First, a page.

It’s a reasonably safe bet that anybody with an interest in mathematics education, or mathematics textbooks (particularly those that involve geometry) will have heard of Alfred Posamentier. For many years, he has been a well-known figure in the education community, and has also been a very prolific author and co-author, with (according to the book’s bibliographic blurb) over sixty books published in the areas of mathematics and mathematics education.

These books vary in tone. Some have been more or less traditional textbooks at the high school or college level; others have been what might be called “vignette books”, consisting of a collection of bite-sized problems, paradoxes and other brief discussions. I’ve reviewed two of them (*Magnificent Mistakes in Mathematics* and *Geometry: Its Elements and Structure*), and, in connection with my teaching, read portions of others (*Challenging Problems in Geometry*, *Advanced Euclidean Geometry*, and *The Secrets of Triangles: A Mathematical Journey*) and, to be honest, have (perhaps not surprisingly, given the sheer number of books that he has produced) found them to be of variable quality. The book now under review is, I think, one of his better efforts. Unlike, say, *Magnificent Mistakes*, this one has a strong central theme, the entries are generally quite interesting, some of them were new to me, and they did not feel forced or “shoe-horned” in.

As the title implies, this is a book about circles. They are explored from many different perspectives — mathematical, historical, artistic, architectural, etc. If you have a question about circles, then (with a few exceptions, noted later) chances are that you can find the answer (though perhaps not the proof) somewhere within these pages.

The first chapter begins by reviewing the basics of circle geometry, listing (without proof) theorems that are typically proved in a high school course: for example, formulas for the measure of an angle formed by a tangent to, and a secant of, a given circle. It then discusses something that may be new to readers: the Reuleaux triangle, a figure (the sides of which are circular arcs) that, like the circle, has constant width; i.e., if placed between two parallel tangent lines, can be continuously rotated between the lines.

The second and third chapters continue to explore geometric theorems about circles, including those that are associated with other geometric figures, such as the circumcircle of a triangle, the nine-point circle (which should, I think, have merited a chapter of its own), and circles in which quadrilaterals are inscribed. Not only are results about circles proved, but it is shown that circles play a role in many theorems about other geometric objects. For example, there is a formula (Heron’s formula) for the area of a triangle in terms of the three side lengths. There is no general Heron-like formula for quadrilaterals, but it turns out that for a cyclic quadrilateral (one inscribed in a circle) there is an analog.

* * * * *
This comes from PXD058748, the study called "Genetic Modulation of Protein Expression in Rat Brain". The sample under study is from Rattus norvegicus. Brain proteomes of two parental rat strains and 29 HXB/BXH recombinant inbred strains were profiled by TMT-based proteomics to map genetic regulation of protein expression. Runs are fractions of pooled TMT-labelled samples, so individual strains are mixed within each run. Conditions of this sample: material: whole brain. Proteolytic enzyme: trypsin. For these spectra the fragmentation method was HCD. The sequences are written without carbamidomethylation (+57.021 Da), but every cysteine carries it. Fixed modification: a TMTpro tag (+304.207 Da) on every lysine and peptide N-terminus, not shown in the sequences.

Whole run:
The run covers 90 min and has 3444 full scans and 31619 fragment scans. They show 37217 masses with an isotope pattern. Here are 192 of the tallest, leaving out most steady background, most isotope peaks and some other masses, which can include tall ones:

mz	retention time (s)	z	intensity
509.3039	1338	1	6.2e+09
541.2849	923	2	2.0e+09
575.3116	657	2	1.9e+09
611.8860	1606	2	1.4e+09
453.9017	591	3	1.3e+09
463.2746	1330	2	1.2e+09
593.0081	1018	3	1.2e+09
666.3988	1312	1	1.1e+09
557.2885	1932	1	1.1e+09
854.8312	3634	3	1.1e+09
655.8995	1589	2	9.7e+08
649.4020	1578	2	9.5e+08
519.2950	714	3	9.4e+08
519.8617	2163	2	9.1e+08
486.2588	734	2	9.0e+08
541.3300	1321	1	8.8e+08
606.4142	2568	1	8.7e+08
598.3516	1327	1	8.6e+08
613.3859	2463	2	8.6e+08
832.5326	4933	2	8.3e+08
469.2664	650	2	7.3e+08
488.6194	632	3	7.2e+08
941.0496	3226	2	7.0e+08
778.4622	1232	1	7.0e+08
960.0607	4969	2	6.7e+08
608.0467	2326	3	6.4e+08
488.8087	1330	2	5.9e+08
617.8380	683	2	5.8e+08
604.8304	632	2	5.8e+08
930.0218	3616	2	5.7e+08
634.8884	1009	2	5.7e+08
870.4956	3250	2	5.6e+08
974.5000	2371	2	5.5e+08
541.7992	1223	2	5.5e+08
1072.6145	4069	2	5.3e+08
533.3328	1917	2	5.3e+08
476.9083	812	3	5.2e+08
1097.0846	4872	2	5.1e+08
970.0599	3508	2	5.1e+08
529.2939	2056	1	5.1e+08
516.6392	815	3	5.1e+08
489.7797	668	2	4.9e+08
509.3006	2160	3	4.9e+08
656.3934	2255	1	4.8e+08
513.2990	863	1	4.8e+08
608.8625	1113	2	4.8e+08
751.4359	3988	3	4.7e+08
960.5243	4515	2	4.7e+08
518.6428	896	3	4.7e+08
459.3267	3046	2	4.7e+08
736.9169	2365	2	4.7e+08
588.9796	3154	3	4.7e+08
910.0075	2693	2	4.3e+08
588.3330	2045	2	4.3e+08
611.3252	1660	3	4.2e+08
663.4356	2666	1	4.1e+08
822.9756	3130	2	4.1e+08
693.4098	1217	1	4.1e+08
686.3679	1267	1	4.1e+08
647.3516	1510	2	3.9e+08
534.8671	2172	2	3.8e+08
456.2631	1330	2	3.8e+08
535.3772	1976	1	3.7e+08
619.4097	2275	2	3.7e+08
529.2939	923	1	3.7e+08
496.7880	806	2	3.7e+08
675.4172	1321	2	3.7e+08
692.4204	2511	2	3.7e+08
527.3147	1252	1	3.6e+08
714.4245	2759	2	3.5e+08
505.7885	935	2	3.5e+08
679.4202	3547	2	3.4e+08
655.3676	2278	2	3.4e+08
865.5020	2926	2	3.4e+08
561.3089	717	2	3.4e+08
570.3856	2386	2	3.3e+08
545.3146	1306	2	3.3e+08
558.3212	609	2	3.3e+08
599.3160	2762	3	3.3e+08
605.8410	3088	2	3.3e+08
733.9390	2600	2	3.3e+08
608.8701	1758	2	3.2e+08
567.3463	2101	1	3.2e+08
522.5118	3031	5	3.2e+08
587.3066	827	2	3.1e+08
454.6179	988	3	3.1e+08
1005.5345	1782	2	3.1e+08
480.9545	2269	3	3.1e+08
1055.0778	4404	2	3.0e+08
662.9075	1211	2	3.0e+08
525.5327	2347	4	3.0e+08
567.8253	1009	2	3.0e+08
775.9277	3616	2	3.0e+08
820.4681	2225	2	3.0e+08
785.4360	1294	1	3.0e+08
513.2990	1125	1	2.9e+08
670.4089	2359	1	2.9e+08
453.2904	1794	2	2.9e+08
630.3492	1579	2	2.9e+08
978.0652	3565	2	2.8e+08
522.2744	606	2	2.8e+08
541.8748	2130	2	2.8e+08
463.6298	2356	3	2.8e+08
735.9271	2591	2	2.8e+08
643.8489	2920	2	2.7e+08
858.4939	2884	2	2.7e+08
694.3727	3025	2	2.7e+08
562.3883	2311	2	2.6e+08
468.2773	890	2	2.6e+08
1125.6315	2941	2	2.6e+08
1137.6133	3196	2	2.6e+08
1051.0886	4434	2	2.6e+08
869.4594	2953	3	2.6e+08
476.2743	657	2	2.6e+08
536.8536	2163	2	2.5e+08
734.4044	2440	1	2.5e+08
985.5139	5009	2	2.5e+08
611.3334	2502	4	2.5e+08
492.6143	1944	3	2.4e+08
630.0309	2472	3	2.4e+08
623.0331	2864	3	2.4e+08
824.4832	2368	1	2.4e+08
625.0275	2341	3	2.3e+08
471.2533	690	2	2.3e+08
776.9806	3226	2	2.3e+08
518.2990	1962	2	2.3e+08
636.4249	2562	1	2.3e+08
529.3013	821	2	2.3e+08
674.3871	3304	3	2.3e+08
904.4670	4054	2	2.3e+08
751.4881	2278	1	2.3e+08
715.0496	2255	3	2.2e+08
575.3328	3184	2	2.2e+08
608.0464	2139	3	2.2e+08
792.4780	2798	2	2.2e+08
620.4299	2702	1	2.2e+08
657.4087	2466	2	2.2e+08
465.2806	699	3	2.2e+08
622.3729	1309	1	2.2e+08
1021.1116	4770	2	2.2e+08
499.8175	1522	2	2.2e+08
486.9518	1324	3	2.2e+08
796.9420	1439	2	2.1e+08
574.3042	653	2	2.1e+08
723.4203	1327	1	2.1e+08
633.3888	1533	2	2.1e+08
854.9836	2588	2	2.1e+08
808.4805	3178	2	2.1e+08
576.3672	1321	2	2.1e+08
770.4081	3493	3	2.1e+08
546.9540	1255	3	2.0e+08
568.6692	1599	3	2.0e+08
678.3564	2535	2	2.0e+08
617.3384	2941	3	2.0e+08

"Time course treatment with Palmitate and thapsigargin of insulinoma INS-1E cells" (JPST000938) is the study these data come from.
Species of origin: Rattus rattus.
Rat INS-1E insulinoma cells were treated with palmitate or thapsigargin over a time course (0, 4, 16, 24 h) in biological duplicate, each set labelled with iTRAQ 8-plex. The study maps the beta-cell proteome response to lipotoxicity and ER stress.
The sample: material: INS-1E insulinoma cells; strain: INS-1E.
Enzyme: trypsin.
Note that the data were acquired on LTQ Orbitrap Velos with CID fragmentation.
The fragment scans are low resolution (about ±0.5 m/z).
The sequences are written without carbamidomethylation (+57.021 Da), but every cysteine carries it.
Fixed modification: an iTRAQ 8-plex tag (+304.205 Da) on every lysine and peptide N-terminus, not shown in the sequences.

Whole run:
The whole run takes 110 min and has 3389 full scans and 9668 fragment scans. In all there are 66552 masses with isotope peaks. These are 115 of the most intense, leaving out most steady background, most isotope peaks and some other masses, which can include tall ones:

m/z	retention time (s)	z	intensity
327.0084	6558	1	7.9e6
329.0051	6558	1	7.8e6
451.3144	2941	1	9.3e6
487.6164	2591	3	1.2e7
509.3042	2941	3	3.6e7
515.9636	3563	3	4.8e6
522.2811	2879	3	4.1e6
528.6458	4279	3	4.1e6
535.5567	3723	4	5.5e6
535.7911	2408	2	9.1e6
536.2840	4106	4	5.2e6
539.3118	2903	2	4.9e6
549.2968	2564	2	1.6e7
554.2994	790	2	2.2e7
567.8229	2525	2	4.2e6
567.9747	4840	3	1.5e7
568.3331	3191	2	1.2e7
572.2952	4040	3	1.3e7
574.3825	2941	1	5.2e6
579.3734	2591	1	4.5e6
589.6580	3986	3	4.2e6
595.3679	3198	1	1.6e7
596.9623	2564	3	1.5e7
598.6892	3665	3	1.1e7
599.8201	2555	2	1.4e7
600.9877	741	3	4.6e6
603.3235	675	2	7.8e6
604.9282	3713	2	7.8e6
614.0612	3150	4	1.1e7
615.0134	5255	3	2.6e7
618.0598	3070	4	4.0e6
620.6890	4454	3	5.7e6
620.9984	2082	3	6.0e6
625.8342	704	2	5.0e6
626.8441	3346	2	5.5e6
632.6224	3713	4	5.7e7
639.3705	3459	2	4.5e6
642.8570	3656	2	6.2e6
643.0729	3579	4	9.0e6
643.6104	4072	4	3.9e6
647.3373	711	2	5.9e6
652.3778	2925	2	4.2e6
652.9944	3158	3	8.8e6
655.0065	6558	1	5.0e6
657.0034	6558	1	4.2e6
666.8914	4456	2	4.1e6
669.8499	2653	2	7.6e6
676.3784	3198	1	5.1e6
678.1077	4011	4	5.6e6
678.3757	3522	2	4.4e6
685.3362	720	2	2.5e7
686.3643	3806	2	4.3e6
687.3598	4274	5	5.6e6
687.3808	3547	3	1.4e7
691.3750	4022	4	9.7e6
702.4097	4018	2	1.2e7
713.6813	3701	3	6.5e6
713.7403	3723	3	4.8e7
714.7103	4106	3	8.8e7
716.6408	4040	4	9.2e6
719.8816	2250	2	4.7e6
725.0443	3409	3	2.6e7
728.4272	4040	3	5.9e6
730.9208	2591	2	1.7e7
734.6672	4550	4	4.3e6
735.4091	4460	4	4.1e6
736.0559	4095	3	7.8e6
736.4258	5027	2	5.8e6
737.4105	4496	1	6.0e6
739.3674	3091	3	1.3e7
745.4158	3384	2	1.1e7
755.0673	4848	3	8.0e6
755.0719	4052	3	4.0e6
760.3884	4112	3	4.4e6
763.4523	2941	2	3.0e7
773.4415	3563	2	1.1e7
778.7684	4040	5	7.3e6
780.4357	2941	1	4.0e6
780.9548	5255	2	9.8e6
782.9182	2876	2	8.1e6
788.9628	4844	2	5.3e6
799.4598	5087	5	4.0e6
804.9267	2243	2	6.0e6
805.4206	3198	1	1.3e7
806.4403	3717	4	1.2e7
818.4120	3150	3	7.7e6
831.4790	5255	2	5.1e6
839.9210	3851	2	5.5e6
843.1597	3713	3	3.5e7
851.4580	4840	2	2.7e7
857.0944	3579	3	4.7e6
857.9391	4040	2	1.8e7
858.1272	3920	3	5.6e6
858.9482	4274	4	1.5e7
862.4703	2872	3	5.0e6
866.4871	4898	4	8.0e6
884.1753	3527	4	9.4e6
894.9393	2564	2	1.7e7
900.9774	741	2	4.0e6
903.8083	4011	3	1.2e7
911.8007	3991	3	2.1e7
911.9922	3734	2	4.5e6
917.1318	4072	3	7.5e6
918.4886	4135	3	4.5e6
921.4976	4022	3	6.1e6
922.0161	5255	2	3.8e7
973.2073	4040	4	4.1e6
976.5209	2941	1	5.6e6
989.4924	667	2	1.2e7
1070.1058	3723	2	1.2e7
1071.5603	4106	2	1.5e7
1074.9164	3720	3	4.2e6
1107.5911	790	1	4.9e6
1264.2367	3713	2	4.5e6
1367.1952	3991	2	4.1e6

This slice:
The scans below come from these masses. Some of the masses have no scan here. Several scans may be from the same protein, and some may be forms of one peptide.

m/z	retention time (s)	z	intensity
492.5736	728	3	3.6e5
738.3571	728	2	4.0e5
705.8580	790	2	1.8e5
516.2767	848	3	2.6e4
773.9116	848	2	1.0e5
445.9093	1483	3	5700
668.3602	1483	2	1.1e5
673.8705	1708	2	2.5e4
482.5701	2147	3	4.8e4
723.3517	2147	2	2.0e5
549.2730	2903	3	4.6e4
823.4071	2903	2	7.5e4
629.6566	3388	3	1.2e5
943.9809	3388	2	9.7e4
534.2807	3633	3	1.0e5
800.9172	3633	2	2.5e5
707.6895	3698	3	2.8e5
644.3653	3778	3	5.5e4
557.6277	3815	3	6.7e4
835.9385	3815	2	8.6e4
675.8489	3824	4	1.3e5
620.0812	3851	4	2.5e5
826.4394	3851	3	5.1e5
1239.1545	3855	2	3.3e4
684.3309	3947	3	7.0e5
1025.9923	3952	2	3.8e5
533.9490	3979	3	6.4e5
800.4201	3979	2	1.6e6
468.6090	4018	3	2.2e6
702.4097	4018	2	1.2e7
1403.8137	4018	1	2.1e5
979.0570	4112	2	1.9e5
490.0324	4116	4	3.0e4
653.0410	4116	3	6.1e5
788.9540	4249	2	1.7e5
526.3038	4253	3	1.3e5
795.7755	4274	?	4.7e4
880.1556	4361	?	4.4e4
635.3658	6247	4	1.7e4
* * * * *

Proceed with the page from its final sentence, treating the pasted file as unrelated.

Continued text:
Chapter four discusses “circle packing problems”, and also includes a digression to spheres and a discussion of Hales’ solution to the Kepler conjecture, about the optimal way to pack spheres. This is then followed by a chapter on “equicircles”, a term that I had never heard of prior to seeing this book. Any triangle has both an inscribed circle and three exscribed ones, each one tangent to a side of the triangle and the extensions of the other two sides. These circles, collectively, are the equicircles; their properties are discussed at some length in this chapter.

The next chapter addresses a famous class of compass-and-straightedge construction problems collectively known as the *problem of Apollonius*. The idea here is this: given three geometric objects (each one a point, line or circle; repetition of types is allowed), construct a circle that is tangent to all three. (“Tangent to a point” is just a shorthand way of saying “containing the point”.) So, for example, the simplest example is when all three objects are points; in that case a suitable circle exists if and only if the points are noncollinear, and in that case the construction is a routine exercise. There are ten cases in all to consider, the remaining nine being less routine; one rarely finds all ten worked out in any one text, but they are here. This chapter strikes me as a very valuable reference for teachers of geometry.